Does faith in the personal God of Scripture make sense if we acknowledge that we do not have free will? This blog presupposes that we don’t have free will, but argues that far from being a source of anxiety or even a death sentence for faith, our lack of free will may actually be the central point of Scripture and essential to our inherent human dignity.
said to his apostles:
"Whoever loves father or mother more than me is not worthy of me,
and whoever loves son or daughter more than me is not worthy of me;
and whoever does not take up his cross
and follow after me is not worthy of me.
he set out from his palace to seek enlightenment, the Buddha abandoned his wife
and newborn son, having named his son the equivalent of “fetter.” Like Jesus, the Buddha would instruct his
disciples to set out to teach, carrying no possessions. And just as God required the Israelites to
collect only one day’s worth of manna (their “daily bread”), the Buddha would
instruct his disciples to beg for only the day’s food.
celibacy, and poverty appear to be normative across all wisdom traditions – at least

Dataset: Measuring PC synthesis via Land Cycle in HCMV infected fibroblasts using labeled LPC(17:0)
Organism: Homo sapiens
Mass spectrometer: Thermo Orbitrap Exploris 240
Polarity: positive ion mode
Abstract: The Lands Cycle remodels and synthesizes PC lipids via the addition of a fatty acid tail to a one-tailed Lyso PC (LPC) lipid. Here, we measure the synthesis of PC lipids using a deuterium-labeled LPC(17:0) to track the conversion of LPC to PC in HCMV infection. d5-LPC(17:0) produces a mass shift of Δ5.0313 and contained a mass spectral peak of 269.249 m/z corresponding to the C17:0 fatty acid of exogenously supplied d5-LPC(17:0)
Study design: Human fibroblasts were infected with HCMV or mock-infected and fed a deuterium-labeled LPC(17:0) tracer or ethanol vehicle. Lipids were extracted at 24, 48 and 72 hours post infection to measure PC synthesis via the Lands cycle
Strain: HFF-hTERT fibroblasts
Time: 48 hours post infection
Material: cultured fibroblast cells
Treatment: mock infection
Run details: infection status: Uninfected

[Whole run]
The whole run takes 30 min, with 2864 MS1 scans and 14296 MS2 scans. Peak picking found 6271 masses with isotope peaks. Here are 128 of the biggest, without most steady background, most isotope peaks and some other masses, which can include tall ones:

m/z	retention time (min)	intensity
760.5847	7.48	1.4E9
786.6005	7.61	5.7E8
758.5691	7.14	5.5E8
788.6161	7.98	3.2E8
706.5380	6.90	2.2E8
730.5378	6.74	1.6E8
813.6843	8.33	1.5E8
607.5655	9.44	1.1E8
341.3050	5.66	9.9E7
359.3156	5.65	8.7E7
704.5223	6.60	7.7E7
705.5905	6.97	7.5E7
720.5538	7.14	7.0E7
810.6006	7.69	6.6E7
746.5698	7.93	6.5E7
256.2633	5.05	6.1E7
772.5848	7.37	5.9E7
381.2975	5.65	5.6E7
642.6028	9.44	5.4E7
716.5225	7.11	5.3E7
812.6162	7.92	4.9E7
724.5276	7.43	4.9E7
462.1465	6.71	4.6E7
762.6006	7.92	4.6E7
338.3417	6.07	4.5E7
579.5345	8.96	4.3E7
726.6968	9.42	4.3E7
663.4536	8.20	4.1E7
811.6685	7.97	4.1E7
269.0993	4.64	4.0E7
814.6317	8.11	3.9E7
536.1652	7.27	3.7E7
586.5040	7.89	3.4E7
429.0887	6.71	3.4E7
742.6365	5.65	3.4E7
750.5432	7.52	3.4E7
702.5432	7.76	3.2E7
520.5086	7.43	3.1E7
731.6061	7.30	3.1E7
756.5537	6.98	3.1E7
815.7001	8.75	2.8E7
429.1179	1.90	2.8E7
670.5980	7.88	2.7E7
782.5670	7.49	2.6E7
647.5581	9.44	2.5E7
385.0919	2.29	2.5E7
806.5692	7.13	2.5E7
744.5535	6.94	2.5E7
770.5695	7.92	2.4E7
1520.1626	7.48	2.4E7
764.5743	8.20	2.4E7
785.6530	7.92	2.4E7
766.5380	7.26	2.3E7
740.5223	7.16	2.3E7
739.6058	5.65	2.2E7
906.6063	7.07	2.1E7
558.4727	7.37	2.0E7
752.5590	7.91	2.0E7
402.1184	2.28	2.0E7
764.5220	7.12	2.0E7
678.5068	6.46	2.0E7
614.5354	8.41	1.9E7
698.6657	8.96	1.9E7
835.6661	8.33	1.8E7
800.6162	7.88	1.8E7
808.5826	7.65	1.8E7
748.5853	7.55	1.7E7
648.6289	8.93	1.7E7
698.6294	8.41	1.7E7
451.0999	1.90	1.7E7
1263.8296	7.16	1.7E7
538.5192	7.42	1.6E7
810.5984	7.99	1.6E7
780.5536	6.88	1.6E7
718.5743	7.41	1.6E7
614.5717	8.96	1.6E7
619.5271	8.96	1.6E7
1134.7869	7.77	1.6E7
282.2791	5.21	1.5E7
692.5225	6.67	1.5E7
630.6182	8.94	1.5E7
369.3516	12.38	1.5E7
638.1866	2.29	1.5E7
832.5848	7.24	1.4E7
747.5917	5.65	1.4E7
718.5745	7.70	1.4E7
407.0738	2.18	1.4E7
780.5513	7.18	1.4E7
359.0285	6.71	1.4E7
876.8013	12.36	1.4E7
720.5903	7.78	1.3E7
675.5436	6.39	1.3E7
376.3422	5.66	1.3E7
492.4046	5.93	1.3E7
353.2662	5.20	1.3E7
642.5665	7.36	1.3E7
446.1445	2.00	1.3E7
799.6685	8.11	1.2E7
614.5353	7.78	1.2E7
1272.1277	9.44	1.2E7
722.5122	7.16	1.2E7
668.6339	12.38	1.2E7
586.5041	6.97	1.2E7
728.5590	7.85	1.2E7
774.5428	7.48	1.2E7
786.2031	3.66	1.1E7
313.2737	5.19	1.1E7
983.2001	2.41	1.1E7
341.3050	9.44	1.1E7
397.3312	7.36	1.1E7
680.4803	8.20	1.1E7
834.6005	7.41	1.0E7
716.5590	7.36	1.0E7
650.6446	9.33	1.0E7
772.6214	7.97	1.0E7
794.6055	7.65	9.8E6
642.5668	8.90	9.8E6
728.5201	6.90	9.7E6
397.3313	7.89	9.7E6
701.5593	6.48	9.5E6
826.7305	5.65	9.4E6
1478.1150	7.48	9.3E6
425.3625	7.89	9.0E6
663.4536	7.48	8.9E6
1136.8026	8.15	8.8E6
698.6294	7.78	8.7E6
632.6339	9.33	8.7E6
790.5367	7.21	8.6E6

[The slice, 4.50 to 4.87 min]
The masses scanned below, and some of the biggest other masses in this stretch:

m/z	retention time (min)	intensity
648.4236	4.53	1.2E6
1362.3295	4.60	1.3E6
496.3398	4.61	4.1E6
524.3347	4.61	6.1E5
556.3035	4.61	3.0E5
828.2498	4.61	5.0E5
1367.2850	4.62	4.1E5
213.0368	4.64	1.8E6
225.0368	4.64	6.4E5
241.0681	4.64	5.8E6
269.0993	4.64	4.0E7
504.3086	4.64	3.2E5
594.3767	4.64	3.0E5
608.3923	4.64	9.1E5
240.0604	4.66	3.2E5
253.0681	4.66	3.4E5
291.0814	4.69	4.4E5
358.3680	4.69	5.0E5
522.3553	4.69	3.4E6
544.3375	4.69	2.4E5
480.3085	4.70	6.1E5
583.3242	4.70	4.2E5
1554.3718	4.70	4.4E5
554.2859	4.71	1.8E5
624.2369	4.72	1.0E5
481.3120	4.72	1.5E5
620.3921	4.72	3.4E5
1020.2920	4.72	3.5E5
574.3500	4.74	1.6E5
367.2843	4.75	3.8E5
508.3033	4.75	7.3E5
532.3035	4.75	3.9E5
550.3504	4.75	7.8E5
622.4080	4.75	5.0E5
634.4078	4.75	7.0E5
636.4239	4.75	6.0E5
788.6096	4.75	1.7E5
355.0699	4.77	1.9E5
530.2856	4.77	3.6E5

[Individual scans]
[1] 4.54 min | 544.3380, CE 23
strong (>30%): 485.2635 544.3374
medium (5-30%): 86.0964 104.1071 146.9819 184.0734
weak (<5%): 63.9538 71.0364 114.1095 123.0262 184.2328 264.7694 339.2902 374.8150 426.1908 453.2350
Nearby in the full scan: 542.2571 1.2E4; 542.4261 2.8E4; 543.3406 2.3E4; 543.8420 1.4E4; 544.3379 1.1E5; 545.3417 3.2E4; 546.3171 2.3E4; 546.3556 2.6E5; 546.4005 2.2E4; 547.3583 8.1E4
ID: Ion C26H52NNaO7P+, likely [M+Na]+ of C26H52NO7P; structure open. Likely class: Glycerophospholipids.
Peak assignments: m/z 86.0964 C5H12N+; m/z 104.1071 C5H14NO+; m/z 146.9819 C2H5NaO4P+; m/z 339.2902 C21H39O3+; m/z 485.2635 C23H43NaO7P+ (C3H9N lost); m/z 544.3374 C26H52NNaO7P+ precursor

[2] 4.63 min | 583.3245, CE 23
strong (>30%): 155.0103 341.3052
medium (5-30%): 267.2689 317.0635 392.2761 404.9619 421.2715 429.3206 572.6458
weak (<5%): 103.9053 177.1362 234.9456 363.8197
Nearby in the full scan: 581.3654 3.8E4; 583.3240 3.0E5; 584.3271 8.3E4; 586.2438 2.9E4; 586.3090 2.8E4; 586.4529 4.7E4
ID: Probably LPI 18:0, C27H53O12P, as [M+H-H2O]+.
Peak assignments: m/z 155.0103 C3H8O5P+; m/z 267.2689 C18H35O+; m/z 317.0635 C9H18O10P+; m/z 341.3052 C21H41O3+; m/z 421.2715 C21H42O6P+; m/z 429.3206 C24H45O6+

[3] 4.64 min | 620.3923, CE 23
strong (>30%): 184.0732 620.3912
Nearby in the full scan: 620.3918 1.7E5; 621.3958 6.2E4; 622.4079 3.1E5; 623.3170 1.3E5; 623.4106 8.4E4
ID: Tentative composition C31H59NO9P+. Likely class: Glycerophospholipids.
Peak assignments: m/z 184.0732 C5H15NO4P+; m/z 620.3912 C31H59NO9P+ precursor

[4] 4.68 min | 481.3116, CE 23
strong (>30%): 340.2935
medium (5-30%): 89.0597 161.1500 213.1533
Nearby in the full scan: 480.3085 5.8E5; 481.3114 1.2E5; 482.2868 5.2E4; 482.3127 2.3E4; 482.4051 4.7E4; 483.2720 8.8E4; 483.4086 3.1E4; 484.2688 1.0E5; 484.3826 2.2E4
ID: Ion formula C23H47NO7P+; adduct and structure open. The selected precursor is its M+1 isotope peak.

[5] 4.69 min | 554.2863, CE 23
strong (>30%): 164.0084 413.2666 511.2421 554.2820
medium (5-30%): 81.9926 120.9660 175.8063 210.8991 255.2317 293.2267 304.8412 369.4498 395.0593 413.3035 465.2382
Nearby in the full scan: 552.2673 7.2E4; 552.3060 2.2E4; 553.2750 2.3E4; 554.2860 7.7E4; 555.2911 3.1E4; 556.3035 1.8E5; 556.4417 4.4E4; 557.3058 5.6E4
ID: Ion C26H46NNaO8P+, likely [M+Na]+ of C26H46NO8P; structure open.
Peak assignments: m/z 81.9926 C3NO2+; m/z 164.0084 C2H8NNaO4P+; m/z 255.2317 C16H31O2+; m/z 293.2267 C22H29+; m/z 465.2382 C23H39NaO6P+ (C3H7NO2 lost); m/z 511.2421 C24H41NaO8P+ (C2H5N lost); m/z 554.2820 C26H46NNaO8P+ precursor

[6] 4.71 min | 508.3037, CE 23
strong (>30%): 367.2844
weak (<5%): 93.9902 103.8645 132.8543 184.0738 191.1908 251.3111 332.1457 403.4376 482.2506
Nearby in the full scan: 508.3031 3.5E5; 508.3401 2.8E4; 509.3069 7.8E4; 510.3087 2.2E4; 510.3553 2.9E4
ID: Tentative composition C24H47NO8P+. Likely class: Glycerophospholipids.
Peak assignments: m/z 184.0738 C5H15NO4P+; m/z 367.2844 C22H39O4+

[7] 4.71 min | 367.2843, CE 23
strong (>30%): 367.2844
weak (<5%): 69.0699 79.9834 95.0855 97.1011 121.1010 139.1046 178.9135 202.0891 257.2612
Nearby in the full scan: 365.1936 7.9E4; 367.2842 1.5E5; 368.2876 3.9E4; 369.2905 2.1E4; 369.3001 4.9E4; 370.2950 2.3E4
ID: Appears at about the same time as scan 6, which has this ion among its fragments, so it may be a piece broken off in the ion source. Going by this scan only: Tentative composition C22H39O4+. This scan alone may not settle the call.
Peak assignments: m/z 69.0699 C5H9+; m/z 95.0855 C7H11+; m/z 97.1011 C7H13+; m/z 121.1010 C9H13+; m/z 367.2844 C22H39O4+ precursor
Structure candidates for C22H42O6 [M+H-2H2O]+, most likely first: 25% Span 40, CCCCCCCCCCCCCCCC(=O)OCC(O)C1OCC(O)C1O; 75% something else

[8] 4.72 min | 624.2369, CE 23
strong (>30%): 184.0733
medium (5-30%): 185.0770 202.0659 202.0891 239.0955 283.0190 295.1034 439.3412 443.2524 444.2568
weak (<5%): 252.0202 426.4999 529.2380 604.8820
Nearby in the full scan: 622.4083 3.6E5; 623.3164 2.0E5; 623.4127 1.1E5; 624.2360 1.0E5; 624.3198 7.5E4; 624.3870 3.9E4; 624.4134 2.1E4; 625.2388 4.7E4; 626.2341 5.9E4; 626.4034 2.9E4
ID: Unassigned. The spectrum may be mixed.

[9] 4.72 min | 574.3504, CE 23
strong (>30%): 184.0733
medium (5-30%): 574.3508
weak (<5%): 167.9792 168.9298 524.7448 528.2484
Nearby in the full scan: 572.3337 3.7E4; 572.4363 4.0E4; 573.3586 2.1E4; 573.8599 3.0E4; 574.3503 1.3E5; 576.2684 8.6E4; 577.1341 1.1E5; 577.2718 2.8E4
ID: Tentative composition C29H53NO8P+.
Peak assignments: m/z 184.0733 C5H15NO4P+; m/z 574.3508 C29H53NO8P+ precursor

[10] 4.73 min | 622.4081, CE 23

for disciples. In modernity, there are
two interesting trends in this regard:
it is almost universally assumed among people of faith that each of us is called
to most demanding form of discipleship. I am
not sure that’s true. This is not to say
wisdom traditions have nothing to teach us laity about how to achieve ‘eudaimonia’
or how to flourish. To the contrary. But it may be a mistake to assume we must all
leave our families to participate in a lifelong divine program of poverty and
celibacy. Note that while John the
Baptist was a committed ascetic, Jesus was the opposite.
even among those who assume such virtues as self-denial are meant to be the
pinnacle of spiritual devotion, we doubt that they have value. We tell ourselves God does not want us to
suffer deprivation. We reduce wisdom
seeking to being “a good person” and neglect self-denial and reflection, prayer
and liturgy. I don’t know if there has
been a degradation of ‘virtue’ in modernity, but it is empirically demonstrable
that we don’t talk about it nearly as much as we did before 1945. Wisdom-seeking
in the context of organized religion is in dramatic decline. Has it been
replaced by wisdom-seeking elsewhere? Or
has this fundamental human question simply been abandoned?